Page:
A Mod-able RGB Laser Segment WiFi ClockDesigned by Unexpected Maker in Australia
A Mod-able RGB Laser Segment WiFi Clock that uses the Laser 7 Segment process from my Laser Segment Displays This clock automatically obtains and keeps time from the internet and displays it in bea...Read More…
A Mod-able RGB Laser Segment WiFi Clock that uses the Laser 7 Segment process from my Laser Segment Displays
This clock automatically obtains and keeps time from the internet and displays it in beautiful colors through laser cut acrylic segments… all housed in a black laser cut and 3D printed case.
When you first plug in your Laser WIFI Clock it will start up and display CONF in green and it will boot as a Wifi Access Point (AP) called “LaserWifiClock” . You simply connect to that Wifi via your phone or computer and select your Wifi router from the list provided and enter your wifi password. These details will get saved inside the clock (even after a power outage) and the clock will then reboot and connect to the internet using GMT-0 as its default timezone.
The clock connects to your wifi router and uses the internet to connect to a NTP server to get the correct time. It does this every hour by default, but you can change that in the settings web page the clock serves along with a whole bunch of other settings.
To obtain the IP address of the clock, once it’s connected to the internet, simply double press the button above the USB connector and the clock will show you it’s IP address. Then just navigate to that address in a web browser, and you will have access to all of the clock settings.
Yes, if you push the button above the USB connector, it will change the visual display from a built in list of pre-programmed effects and colors. The clock even has a LDR (Light Dependent Resistor) on the back to allow it to dim itself in lower ambient light so it doesn't blind you in the dark.
The clock comes with a Micro-B USB connector for power, but it also includes an onboard serial IC to allow you to re-flash the onboard ESP8266 via either the Arduino IDE or via MicroPython.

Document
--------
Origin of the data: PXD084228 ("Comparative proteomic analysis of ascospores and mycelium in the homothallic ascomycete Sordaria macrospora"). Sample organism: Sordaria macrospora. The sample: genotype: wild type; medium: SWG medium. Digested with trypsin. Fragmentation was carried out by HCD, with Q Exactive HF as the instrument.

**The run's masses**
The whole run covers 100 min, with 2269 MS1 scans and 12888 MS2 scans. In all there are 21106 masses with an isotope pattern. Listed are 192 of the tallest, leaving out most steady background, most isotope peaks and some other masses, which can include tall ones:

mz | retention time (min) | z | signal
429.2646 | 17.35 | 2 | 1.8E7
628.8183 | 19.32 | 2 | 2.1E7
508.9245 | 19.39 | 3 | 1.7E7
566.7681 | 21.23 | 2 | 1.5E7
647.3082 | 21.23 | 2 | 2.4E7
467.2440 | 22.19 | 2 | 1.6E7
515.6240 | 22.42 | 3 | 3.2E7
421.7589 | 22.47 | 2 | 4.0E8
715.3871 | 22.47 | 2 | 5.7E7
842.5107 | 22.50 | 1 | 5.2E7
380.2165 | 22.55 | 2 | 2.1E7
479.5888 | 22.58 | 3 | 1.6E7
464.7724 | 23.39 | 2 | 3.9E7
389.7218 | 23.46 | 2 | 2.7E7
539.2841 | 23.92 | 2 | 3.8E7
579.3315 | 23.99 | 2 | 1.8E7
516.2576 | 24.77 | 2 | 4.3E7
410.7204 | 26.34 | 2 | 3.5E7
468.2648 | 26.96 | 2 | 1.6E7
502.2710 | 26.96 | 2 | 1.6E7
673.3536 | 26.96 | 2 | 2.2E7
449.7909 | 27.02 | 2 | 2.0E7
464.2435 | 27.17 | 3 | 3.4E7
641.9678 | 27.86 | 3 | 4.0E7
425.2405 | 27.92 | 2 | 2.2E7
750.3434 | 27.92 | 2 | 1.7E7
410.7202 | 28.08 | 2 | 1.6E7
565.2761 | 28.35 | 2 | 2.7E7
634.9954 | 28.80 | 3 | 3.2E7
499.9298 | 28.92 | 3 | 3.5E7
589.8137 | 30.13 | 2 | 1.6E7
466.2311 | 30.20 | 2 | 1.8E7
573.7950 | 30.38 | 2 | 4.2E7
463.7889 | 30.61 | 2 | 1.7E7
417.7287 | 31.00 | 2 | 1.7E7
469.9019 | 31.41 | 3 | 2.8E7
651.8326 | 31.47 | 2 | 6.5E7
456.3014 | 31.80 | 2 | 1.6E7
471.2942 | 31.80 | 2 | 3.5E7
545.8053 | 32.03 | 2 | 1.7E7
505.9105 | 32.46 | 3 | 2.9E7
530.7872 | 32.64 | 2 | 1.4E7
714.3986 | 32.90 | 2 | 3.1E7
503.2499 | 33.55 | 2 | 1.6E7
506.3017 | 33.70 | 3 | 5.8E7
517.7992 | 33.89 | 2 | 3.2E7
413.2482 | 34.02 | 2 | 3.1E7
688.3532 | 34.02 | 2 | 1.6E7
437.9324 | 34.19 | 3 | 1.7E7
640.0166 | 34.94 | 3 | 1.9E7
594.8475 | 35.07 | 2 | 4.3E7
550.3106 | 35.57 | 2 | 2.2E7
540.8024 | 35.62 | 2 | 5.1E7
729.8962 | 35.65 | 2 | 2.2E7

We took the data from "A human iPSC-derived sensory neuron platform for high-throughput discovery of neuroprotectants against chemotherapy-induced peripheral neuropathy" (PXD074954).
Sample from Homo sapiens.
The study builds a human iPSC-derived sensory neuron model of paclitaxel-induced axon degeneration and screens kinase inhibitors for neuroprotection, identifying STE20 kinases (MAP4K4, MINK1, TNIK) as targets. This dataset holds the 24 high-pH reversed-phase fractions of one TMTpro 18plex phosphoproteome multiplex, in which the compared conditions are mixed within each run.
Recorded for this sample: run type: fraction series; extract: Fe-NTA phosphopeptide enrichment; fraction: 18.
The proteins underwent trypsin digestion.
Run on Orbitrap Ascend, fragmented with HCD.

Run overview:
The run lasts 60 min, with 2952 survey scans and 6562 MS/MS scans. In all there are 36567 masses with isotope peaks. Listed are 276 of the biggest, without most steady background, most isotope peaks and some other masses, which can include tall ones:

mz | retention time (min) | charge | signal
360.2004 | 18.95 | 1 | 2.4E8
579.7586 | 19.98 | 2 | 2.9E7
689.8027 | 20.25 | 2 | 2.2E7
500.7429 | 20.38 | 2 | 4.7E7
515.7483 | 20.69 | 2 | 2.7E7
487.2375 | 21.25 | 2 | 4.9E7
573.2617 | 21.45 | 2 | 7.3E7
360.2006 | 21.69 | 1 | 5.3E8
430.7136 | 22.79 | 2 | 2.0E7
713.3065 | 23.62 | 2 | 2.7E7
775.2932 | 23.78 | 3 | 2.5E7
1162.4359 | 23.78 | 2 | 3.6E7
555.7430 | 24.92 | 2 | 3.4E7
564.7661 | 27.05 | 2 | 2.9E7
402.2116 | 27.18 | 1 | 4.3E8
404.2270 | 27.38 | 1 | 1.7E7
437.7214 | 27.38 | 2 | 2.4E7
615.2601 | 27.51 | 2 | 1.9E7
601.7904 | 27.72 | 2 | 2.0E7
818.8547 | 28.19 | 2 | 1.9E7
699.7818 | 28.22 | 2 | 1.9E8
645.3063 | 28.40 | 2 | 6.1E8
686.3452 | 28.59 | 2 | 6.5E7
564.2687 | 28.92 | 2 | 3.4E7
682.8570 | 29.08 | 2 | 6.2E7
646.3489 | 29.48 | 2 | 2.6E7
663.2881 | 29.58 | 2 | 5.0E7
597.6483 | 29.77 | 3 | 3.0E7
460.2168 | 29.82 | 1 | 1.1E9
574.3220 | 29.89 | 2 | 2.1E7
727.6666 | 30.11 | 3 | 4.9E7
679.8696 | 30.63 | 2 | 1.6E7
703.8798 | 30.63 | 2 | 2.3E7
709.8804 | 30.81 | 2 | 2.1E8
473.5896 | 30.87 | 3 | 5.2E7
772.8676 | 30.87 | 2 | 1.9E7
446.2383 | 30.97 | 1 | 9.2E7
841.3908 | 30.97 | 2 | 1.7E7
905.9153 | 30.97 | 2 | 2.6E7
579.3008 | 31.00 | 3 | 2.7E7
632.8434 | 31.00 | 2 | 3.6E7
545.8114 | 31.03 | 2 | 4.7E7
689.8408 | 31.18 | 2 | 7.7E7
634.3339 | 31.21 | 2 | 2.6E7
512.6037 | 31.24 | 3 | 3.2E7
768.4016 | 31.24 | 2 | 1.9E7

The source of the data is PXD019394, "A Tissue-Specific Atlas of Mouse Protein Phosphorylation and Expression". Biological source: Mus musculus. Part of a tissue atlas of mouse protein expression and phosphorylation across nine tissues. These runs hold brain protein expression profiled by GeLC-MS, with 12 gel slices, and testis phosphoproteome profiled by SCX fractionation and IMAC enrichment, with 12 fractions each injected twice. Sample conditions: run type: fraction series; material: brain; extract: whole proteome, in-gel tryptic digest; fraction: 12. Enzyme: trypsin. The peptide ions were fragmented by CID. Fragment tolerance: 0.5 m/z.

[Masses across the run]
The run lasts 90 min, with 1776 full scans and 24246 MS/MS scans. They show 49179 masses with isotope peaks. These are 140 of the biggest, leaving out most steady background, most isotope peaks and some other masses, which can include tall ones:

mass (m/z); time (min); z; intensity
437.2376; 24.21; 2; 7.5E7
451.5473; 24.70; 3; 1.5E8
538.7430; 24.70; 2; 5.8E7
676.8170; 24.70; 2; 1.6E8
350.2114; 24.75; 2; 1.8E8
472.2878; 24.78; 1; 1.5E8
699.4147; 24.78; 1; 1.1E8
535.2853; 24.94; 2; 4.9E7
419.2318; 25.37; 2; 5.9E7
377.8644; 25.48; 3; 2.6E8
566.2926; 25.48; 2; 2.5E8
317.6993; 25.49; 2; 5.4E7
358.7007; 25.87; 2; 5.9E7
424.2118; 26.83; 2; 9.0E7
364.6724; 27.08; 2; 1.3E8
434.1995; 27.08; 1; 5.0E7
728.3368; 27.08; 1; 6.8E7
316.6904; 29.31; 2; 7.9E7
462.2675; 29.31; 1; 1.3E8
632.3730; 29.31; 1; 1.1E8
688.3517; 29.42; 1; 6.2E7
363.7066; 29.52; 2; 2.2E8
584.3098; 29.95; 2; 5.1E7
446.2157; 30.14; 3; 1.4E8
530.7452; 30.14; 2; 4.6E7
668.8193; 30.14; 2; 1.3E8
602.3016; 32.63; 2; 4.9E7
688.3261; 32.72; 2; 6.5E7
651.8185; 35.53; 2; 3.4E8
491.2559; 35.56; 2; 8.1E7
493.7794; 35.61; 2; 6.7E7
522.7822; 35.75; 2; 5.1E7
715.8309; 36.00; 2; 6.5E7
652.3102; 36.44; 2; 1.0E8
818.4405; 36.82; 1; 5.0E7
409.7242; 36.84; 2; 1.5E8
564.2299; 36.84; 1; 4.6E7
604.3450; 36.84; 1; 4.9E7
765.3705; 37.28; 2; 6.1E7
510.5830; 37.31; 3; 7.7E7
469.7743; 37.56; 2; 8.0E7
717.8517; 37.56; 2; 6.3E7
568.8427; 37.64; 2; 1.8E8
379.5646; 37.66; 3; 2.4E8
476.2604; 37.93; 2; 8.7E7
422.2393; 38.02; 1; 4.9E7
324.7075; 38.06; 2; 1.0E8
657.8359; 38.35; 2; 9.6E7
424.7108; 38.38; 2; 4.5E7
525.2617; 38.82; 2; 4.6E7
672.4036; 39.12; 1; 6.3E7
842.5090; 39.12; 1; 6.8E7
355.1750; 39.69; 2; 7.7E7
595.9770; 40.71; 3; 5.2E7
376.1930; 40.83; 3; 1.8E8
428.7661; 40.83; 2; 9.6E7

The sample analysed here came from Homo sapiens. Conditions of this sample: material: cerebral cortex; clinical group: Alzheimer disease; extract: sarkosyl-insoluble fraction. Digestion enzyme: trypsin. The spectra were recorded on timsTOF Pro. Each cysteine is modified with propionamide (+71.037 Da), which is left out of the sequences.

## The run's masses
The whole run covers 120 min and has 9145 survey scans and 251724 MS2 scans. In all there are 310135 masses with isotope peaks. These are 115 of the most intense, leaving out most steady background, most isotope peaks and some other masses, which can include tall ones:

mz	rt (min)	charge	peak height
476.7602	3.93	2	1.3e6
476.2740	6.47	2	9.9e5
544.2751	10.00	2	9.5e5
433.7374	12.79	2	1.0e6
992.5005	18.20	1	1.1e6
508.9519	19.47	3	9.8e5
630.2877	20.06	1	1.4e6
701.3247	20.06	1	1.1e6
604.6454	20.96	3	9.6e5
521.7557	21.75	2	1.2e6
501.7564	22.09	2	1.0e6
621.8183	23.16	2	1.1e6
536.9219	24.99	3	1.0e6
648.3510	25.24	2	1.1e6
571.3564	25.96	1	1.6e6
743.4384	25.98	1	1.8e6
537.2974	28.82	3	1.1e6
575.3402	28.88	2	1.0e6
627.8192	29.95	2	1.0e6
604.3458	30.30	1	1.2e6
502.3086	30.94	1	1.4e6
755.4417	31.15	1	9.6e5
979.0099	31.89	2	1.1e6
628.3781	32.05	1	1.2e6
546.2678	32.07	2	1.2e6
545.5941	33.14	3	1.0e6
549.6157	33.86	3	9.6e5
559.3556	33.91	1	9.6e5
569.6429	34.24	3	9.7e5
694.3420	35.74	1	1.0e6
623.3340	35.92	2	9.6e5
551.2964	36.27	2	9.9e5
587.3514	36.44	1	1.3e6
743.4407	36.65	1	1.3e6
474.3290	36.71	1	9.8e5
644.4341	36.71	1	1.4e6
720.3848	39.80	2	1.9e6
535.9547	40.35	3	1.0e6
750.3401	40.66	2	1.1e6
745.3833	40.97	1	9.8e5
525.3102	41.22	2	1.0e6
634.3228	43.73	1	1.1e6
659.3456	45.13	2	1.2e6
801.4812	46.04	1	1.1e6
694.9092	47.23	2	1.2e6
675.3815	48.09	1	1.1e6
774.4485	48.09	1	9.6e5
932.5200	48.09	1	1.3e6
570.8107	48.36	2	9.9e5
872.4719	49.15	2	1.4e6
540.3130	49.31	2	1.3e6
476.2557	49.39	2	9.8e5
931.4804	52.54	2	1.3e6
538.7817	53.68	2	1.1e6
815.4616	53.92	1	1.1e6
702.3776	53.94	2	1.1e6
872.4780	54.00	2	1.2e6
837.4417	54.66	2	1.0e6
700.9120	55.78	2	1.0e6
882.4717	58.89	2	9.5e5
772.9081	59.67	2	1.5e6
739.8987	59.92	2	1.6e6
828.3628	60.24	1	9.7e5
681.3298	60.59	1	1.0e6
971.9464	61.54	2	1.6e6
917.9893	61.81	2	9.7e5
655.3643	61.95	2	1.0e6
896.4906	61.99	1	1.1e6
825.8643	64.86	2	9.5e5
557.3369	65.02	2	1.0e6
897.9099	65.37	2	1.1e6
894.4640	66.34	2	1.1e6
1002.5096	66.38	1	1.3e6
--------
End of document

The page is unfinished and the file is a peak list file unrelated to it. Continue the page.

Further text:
Not only that, but the PCB also breaks out 5V, 3.3V, GND and the I2C and SPI pins from the ESP8266 to allow you to attach extra peripherals or sensors to the board if you wish, as well as a 3 pin extension header to allow you to attach more Laser 7 Segment displays to the clock.
Yes, though my implementation is not conventional :-) There is a start and end date + time for the daylight saying range that you set your your region and then the time will auto adjust when inside those times. I implemented this method because I could not find any reliable NTP libraries that actually worked properly with daylight savings... if you know of a good one, let me know!
No, it's specifically designed as a Wifi clock. You must have Wifi to set it up and though the clock can continue to run for many hours without connectivity, eventually, it will complain if no Wifi is present.
That said, it's Mod-able... if you want to add a battery backed RTC module to the clock and make it a non-wifi clock, you can. The code is open source and it's packing an ESP8266 so you can turn it into whatever you want :-)
Everyone was making clocks and I didn't want to be left out? Honestly, I love the bling of RGB LEDs and I also love Wifi enabled devices, so I thought I'd bring them both together in a Wifi RGB clock that people could both play with and mod.
Yes you can 3D print your own case from the included STL (check below for github links) or you can purchase a case from me with the purchase options above. The case itself has angled feet so the clock tilts back a little to make it easier to see, as well as 2 screw hook holes at the back for those of you that want to mount the clock on a wall.
Everyone deserves the experience & joy peeling the paper off each acrylic piece and assembling each digit and I didn't want to take away that pleasure from you all! Also, I didn't want the acrylic to get scratched or damaged in shipping ;)
I have made the clock design open hardware and software, and I have included everything you need in the repository, including:
Arduino Example Code
Eagle Design files
DXF files for laser cutting the face plates and segments
You can find the repository in the documentation link below.
Check out my youtube channel to see the history of the Laser Wifi Clock as well as lots of other videos about the projects I work on!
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